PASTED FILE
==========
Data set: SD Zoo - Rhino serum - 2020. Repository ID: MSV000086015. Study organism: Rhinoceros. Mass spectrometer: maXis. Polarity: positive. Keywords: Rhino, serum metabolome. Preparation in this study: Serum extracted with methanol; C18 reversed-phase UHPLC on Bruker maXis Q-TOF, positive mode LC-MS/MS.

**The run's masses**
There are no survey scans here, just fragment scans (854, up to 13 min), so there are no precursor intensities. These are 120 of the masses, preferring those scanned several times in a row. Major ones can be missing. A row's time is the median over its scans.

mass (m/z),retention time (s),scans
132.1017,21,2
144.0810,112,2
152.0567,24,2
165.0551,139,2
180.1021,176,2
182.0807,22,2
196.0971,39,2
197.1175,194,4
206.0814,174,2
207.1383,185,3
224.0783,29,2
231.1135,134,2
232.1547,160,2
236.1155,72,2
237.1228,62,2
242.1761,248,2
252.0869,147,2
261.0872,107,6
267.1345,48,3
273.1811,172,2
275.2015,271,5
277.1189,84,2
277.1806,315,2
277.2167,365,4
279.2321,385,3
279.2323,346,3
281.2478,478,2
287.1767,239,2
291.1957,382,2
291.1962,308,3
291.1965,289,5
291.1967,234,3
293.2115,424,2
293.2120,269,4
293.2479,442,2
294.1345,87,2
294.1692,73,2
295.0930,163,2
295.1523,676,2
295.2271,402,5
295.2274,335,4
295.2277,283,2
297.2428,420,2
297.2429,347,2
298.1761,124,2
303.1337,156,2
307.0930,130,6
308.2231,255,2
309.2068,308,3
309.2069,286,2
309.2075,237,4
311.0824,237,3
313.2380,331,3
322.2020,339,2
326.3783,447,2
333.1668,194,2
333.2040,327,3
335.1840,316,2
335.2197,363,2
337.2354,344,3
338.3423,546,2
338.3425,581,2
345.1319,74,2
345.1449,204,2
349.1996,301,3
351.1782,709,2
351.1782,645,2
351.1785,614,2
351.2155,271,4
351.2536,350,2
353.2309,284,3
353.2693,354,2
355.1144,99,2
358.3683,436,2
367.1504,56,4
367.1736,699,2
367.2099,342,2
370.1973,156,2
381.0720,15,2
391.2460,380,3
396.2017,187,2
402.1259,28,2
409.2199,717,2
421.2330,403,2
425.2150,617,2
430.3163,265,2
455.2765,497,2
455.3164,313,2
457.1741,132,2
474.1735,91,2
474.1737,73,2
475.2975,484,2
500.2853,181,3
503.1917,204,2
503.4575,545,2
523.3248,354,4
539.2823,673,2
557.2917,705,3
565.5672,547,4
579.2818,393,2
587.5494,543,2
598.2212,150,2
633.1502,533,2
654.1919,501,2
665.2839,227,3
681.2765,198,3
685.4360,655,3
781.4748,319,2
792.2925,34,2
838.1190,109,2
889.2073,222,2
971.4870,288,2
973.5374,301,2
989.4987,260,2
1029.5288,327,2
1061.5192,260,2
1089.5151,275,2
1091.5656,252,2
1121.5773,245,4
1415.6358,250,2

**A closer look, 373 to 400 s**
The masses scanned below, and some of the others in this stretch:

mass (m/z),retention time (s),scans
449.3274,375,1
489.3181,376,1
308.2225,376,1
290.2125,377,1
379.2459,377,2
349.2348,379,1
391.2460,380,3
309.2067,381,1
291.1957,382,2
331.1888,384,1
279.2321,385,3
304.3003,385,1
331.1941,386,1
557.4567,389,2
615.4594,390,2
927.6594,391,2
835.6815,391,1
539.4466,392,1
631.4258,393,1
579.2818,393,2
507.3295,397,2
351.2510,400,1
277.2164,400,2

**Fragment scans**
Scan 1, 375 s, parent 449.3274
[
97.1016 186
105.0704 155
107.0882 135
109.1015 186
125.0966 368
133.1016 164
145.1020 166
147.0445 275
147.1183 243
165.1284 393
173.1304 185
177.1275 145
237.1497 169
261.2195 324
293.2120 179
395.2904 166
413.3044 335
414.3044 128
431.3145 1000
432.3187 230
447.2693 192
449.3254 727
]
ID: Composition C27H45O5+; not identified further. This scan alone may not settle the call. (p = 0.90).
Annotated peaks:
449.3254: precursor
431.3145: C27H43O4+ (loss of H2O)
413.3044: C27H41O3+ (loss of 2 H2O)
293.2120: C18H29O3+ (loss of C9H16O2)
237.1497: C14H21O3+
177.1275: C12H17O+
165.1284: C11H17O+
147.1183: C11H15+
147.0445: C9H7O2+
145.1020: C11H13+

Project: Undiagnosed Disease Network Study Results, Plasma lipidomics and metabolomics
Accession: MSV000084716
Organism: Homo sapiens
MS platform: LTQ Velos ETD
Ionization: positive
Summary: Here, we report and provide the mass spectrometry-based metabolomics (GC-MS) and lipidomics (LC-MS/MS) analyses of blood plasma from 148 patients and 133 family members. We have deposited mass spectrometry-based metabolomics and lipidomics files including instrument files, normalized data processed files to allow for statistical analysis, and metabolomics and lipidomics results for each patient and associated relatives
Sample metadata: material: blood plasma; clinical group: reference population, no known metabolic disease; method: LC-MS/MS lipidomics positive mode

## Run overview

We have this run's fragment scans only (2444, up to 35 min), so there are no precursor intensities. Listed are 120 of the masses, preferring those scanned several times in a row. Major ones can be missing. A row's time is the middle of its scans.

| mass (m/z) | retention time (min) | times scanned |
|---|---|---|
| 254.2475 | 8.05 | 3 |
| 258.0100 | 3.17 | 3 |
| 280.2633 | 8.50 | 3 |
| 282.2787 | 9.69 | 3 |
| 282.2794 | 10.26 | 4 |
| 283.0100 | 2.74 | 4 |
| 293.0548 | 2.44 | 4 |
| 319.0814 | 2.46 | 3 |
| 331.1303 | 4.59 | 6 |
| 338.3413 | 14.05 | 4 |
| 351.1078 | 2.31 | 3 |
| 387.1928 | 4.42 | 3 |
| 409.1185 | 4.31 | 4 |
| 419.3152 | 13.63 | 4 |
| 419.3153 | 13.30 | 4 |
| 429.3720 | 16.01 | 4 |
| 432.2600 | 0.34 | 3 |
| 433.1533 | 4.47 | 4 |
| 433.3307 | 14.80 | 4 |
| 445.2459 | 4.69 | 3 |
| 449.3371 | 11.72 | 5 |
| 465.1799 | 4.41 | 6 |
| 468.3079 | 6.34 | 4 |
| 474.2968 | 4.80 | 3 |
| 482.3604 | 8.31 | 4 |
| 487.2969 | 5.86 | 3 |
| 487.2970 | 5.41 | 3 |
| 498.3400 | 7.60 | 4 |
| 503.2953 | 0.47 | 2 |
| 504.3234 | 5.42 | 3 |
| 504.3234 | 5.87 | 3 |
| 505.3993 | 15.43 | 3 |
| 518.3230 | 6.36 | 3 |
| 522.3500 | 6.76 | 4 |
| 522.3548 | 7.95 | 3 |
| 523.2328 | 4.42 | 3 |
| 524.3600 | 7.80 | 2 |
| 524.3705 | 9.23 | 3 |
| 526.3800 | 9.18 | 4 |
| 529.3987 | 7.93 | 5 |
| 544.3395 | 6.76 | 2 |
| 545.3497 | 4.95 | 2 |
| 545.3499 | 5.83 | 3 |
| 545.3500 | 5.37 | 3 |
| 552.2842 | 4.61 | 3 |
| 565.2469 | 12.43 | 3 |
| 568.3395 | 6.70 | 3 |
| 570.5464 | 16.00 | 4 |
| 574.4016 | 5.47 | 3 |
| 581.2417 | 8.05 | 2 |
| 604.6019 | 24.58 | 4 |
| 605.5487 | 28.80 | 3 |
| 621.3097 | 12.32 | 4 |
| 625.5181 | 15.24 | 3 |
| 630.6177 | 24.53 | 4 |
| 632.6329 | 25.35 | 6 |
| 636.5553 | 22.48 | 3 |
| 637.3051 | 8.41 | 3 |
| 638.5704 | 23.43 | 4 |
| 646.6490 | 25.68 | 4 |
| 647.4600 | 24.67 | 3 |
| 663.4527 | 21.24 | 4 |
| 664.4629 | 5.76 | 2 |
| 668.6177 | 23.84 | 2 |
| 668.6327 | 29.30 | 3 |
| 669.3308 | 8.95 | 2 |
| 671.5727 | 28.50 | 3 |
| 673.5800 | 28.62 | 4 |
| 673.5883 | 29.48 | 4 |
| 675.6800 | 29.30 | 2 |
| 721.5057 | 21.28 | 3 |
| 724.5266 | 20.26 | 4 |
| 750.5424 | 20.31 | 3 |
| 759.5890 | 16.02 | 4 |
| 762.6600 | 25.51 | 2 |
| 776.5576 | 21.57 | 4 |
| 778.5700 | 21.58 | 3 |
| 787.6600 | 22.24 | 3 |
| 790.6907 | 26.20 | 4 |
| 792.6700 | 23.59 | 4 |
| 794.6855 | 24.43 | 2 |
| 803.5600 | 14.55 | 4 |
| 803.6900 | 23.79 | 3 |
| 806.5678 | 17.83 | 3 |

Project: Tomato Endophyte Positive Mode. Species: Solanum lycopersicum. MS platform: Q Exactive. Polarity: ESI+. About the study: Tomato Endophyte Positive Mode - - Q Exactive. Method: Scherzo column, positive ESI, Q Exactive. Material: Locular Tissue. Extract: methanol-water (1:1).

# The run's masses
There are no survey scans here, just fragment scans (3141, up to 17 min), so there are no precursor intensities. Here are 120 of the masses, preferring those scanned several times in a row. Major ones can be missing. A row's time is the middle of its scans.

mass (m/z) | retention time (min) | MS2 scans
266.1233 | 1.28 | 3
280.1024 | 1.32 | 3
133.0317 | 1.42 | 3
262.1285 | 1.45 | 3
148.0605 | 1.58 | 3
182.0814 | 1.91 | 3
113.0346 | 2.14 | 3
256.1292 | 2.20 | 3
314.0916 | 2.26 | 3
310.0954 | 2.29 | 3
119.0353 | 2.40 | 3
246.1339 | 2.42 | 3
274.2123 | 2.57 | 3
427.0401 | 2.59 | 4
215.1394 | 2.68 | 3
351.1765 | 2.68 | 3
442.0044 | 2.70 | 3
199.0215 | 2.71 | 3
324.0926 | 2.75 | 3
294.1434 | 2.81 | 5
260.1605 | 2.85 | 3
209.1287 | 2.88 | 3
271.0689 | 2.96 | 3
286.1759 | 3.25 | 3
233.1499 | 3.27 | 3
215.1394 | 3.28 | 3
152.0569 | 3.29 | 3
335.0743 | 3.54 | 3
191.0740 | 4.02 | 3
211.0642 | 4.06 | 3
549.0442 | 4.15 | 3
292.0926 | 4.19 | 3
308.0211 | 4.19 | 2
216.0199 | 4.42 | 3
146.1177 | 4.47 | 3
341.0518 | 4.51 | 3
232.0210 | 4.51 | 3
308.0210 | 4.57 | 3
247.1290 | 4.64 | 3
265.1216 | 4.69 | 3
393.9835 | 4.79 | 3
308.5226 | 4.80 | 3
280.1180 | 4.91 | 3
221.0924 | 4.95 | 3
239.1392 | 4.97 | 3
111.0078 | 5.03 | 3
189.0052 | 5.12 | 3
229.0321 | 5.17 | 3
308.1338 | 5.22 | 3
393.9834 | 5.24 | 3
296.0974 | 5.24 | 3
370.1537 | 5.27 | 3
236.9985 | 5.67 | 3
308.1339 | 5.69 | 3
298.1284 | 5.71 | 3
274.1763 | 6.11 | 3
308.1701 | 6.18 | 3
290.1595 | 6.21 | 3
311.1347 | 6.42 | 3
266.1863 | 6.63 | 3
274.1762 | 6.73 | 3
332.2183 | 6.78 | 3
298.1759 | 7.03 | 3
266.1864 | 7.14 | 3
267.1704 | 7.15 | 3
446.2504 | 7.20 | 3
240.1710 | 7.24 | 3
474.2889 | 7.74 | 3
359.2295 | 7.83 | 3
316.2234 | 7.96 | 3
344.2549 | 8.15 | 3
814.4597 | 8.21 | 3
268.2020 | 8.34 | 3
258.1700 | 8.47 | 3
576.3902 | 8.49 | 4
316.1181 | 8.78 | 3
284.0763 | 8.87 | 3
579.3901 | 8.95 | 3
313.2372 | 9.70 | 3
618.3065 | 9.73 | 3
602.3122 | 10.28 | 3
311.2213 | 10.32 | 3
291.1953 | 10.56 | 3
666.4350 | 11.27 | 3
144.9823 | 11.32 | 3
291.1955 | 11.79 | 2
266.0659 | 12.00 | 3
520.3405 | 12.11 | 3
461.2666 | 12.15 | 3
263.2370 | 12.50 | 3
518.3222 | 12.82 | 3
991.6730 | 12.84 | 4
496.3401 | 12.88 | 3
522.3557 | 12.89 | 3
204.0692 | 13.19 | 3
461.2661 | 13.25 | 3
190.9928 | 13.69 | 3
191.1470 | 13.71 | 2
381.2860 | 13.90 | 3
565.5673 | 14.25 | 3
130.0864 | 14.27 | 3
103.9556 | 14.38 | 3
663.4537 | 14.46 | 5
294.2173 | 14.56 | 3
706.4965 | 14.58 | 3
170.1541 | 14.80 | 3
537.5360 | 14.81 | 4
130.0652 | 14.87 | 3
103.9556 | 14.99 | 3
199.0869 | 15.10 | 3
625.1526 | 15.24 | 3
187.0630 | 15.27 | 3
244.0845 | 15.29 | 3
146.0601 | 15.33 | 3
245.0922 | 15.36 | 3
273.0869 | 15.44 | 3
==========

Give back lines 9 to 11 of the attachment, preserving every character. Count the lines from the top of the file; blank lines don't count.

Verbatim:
180.1021,176,2
182.0807,22,2
196.0971,39,2